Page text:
Armstrong isn't going too far away, says long-time friend
By Andrew Hood
Lance Armstrong fans can breathe easy – cycling’s super-hero isn’t simply going to disappear from the scene come the end of July.
Sure, he might not be slaying villains on his bike after this year’s Tour de France, but Armstrong won’t ride off to his Texas ranch only to show up at reunion parties for ex-Tour winners 20 pounds overweight in 10 year’s time.
No, Big Tex will be with us long after his final bicycle race as a professional.
“I think we’ll see more of Lance,” says Bill Stapleton, Armstrong’s longtime right-hand man. “I don’t expect him to be out at the ranch for too long.”
Stapleton, of course, is Armstrong’s domestique in the business world. He’s his agent, his lawyer and his confidente; the George Hincapie of the rough and tumble business peloton, if you will. He’s the man on Armstrong’s flank and clears the way for Armstrong to do his thing.
There are few people that have Armstrong’s ear when it comes to what the future holds for the universally popular Texan. When we bumped into Stapleton atop the wind-swept summit of Mont Ventoux, he revealed that the Texan doesn’t expect to fade to black come July 24.
Instead, Stapleton predicts Armstrong will continue to shine even brighter beyond the cycling stage.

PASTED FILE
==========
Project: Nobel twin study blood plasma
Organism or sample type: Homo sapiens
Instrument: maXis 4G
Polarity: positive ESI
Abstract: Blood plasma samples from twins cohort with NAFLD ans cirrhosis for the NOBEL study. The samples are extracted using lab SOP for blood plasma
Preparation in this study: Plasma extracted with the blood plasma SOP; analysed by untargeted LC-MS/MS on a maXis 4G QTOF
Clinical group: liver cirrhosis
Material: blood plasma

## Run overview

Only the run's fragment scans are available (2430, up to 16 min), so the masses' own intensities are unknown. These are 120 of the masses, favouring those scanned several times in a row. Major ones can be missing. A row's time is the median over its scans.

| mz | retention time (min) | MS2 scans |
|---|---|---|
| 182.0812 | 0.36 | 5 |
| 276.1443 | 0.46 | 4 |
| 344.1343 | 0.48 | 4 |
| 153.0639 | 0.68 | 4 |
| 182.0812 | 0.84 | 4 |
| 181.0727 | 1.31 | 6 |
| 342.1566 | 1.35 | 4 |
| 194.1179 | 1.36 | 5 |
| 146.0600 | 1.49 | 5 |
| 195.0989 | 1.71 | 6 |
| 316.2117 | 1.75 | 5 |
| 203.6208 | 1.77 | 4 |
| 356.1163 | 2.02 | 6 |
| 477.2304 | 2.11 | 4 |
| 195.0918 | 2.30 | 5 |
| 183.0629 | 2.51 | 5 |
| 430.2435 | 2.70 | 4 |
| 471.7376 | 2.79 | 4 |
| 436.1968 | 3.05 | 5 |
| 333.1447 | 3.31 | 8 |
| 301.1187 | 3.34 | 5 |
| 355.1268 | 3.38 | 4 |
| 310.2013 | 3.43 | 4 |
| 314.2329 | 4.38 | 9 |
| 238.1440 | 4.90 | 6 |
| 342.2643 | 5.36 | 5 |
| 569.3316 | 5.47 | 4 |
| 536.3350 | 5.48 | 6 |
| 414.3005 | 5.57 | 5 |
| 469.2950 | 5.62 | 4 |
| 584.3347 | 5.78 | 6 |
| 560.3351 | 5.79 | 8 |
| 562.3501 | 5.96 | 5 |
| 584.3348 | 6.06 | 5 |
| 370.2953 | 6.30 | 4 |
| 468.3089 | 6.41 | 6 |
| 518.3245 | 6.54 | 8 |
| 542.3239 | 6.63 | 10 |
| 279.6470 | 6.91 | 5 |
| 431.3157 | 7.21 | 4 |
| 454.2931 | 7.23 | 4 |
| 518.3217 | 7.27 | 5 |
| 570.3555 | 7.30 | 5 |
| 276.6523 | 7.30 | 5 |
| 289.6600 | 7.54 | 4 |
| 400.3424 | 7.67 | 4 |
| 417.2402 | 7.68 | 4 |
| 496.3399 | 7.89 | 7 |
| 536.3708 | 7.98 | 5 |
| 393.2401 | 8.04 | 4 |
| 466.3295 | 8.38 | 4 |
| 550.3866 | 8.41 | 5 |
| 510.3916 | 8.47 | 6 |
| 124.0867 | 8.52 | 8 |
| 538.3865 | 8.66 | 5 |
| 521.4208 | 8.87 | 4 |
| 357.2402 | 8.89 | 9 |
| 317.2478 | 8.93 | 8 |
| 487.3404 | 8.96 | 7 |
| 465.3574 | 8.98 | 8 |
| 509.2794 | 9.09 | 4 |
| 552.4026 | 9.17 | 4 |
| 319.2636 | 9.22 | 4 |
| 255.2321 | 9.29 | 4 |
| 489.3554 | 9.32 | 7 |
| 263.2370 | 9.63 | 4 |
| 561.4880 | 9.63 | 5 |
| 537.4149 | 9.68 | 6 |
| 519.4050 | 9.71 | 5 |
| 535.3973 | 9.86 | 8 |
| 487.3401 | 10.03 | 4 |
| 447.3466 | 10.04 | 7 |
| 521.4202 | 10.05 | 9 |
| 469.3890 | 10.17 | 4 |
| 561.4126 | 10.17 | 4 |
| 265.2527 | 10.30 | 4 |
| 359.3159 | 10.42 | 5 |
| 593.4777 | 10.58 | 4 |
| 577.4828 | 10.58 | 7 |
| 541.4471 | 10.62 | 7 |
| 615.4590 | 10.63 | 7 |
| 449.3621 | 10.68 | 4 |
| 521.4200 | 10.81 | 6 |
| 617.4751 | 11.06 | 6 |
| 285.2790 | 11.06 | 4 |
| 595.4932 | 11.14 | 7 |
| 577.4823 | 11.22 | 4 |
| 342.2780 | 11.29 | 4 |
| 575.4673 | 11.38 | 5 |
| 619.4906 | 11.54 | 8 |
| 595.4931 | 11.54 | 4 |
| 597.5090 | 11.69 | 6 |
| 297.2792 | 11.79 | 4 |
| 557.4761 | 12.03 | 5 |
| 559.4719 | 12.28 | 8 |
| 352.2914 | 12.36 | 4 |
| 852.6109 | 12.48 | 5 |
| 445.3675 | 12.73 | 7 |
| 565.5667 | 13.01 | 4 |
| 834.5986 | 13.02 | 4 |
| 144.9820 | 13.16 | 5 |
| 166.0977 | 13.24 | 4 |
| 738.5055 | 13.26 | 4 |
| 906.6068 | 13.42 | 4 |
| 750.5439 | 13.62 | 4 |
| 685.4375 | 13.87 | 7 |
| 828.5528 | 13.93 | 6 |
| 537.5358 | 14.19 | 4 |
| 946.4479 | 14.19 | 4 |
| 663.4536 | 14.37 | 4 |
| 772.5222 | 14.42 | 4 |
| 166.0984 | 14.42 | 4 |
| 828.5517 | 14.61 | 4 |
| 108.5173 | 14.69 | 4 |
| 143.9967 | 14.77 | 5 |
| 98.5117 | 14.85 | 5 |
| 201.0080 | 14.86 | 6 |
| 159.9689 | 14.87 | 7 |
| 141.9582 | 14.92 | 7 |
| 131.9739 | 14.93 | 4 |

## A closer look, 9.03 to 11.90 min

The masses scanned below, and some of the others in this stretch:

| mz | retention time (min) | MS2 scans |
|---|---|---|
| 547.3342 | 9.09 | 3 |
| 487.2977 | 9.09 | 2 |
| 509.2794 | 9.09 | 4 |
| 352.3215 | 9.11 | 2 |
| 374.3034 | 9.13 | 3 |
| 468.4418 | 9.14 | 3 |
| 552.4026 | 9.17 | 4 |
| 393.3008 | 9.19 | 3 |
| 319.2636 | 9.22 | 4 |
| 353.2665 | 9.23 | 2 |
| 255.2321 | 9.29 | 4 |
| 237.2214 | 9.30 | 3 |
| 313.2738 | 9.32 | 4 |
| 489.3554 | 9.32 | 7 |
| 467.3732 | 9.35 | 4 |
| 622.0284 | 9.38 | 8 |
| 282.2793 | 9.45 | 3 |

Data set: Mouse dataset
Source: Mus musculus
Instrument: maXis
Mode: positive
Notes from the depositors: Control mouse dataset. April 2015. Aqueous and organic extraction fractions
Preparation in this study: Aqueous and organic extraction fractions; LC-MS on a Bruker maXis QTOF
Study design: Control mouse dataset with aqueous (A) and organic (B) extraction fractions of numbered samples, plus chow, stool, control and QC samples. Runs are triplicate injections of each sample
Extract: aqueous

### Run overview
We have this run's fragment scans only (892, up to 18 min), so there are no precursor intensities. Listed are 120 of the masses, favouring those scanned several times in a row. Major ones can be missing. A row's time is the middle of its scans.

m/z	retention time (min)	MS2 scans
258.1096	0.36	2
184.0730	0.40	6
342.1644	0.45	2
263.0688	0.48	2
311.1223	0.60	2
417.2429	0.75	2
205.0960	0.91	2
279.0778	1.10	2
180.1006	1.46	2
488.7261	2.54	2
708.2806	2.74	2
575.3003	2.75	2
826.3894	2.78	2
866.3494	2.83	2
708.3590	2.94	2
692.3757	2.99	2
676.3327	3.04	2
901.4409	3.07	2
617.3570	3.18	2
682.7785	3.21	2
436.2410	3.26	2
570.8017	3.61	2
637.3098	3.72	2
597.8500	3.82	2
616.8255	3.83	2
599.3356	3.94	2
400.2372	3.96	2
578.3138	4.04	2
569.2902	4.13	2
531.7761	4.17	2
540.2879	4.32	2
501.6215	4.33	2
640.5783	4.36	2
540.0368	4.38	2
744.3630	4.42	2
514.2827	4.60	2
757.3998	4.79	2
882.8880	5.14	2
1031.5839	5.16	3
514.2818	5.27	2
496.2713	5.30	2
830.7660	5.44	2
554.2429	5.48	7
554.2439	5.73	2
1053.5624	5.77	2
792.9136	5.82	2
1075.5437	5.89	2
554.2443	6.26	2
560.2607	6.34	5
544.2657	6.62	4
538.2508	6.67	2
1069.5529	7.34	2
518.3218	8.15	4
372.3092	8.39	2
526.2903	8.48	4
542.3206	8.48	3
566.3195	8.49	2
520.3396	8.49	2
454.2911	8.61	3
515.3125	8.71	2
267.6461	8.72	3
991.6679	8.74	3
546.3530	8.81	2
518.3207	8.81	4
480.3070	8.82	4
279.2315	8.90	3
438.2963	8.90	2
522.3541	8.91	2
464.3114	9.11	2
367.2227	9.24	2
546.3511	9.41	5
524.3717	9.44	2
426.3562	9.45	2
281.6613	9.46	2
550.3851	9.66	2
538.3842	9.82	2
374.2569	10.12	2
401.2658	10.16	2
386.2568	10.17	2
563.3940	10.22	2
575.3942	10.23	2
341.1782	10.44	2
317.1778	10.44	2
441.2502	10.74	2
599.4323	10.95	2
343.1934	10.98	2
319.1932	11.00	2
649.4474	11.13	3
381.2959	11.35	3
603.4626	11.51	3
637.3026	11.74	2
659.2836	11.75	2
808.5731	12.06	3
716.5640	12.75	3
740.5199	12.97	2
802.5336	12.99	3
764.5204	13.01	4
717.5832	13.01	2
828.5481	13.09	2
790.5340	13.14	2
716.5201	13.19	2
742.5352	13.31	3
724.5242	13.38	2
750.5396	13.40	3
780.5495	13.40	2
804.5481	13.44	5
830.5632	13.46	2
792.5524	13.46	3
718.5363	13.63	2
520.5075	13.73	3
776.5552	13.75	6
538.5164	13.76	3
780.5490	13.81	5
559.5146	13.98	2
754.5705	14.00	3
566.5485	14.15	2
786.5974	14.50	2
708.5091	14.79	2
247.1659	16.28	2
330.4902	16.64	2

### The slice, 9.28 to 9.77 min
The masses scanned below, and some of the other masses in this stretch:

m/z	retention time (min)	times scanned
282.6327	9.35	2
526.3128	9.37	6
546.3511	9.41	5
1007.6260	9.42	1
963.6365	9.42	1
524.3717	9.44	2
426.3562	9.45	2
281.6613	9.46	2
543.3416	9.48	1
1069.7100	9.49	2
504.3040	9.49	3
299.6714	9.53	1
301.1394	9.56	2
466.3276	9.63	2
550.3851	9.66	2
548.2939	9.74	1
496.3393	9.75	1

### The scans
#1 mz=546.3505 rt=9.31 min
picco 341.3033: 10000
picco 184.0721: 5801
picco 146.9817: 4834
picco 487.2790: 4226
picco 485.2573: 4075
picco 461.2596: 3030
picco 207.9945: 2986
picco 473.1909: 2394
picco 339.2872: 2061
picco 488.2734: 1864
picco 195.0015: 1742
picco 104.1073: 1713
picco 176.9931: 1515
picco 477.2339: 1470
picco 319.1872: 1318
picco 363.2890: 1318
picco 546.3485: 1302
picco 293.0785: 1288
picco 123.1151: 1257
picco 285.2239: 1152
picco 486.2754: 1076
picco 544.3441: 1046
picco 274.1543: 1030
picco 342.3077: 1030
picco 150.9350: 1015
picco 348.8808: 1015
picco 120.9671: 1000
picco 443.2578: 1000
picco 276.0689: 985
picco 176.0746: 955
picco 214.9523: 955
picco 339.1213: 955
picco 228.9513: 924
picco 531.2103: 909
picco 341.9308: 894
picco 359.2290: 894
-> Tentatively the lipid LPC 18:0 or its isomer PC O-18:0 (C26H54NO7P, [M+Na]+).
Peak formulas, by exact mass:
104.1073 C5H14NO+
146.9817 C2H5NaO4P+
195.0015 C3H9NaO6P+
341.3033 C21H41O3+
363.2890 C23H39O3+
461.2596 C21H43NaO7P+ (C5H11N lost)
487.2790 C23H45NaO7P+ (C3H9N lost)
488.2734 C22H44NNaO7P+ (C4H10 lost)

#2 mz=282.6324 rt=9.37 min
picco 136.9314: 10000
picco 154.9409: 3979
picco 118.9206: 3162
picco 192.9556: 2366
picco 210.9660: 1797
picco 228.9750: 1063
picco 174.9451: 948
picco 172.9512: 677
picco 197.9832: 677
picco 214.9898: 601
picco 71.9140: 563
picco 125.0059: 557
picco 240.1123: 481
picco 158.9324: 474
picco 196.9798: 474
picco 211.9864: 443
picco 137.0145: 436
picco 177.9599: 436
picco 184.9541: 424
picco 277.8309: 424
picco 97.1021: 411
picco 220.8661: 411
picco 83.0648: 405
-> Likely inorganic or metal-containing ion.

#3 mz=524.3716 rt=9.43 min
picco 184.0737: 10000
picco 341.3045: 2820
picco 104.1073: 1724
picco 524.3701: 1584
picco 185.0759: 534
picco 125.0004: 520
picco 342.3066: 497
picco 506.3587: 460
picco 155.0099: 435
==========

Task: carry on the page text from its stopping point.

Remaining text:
His long-time sponsors are sticking with him – the Coca-Cola’s, the Trek’s, the Bristol-Myers-Squibb’s and the Nike’s – while Discovery Channel and 24-Hour Fitness are stepping up with new, exciting projects.
Expect to see Armstrong high-stepping at a chain of signature fitness centers and standing in front of TV cameras with original programming with the Discovery Channel cable channel.
“Sometimes you worry about an athlete when they retire, but Lance has a lot to do,” Stapleton says.
Beyond the high-profile endorsements, Stapleton says Armstrong will be able to dedicate even more time to the Lance Armstrong Foundation as well as work closely with the Discovery Channel team.
Don’t expect to see Armstrong nudging Johan Bruyneel for a spot behind the steering wheel of the team car, but he will have a huge influence on the team’s future.
“Lance is an owner of this team and he will be very involved, so he’s not going away from cycling,” he says. “He’s going to be involved with the development of riders, strategy for the growth of the team and he’ll still be on the phone with Johan talking tactics. He can’t help it, it’s in his blood.”
Whether Yaroslav Popovych or Tom Danielson can step into the leadership void left when Armstrong pedals into the sunset remains to be seen, but Stapleton assures that Armstrong’s presence will be long be felt long after retirement.
“He will be very involved in every aspect of what we do,” he says. “When we buy a new bus, he will have a say about it. If we have a young rider who is poised to win a big stage race, Lance is going to be right there with a lot of advice.”
In the meantime, Armstrong has some unfinished business. He’s still a racer and he’s zeroing in on a run at a seventh Tour crown. Solid performances at the Dauphiné Libéré point that his form is right on track.
“He’s always thinking about the Tour, it’s the same as always,” Stapleton says. “It’s the same schedule, racing schedule, reconnaissance the stages, the training camps, the same preparation.”
That’s good news for any cycling fan and bad news for anyone expecting the Armstrong phenomenon would blow away like yesterday’s L’Equipe.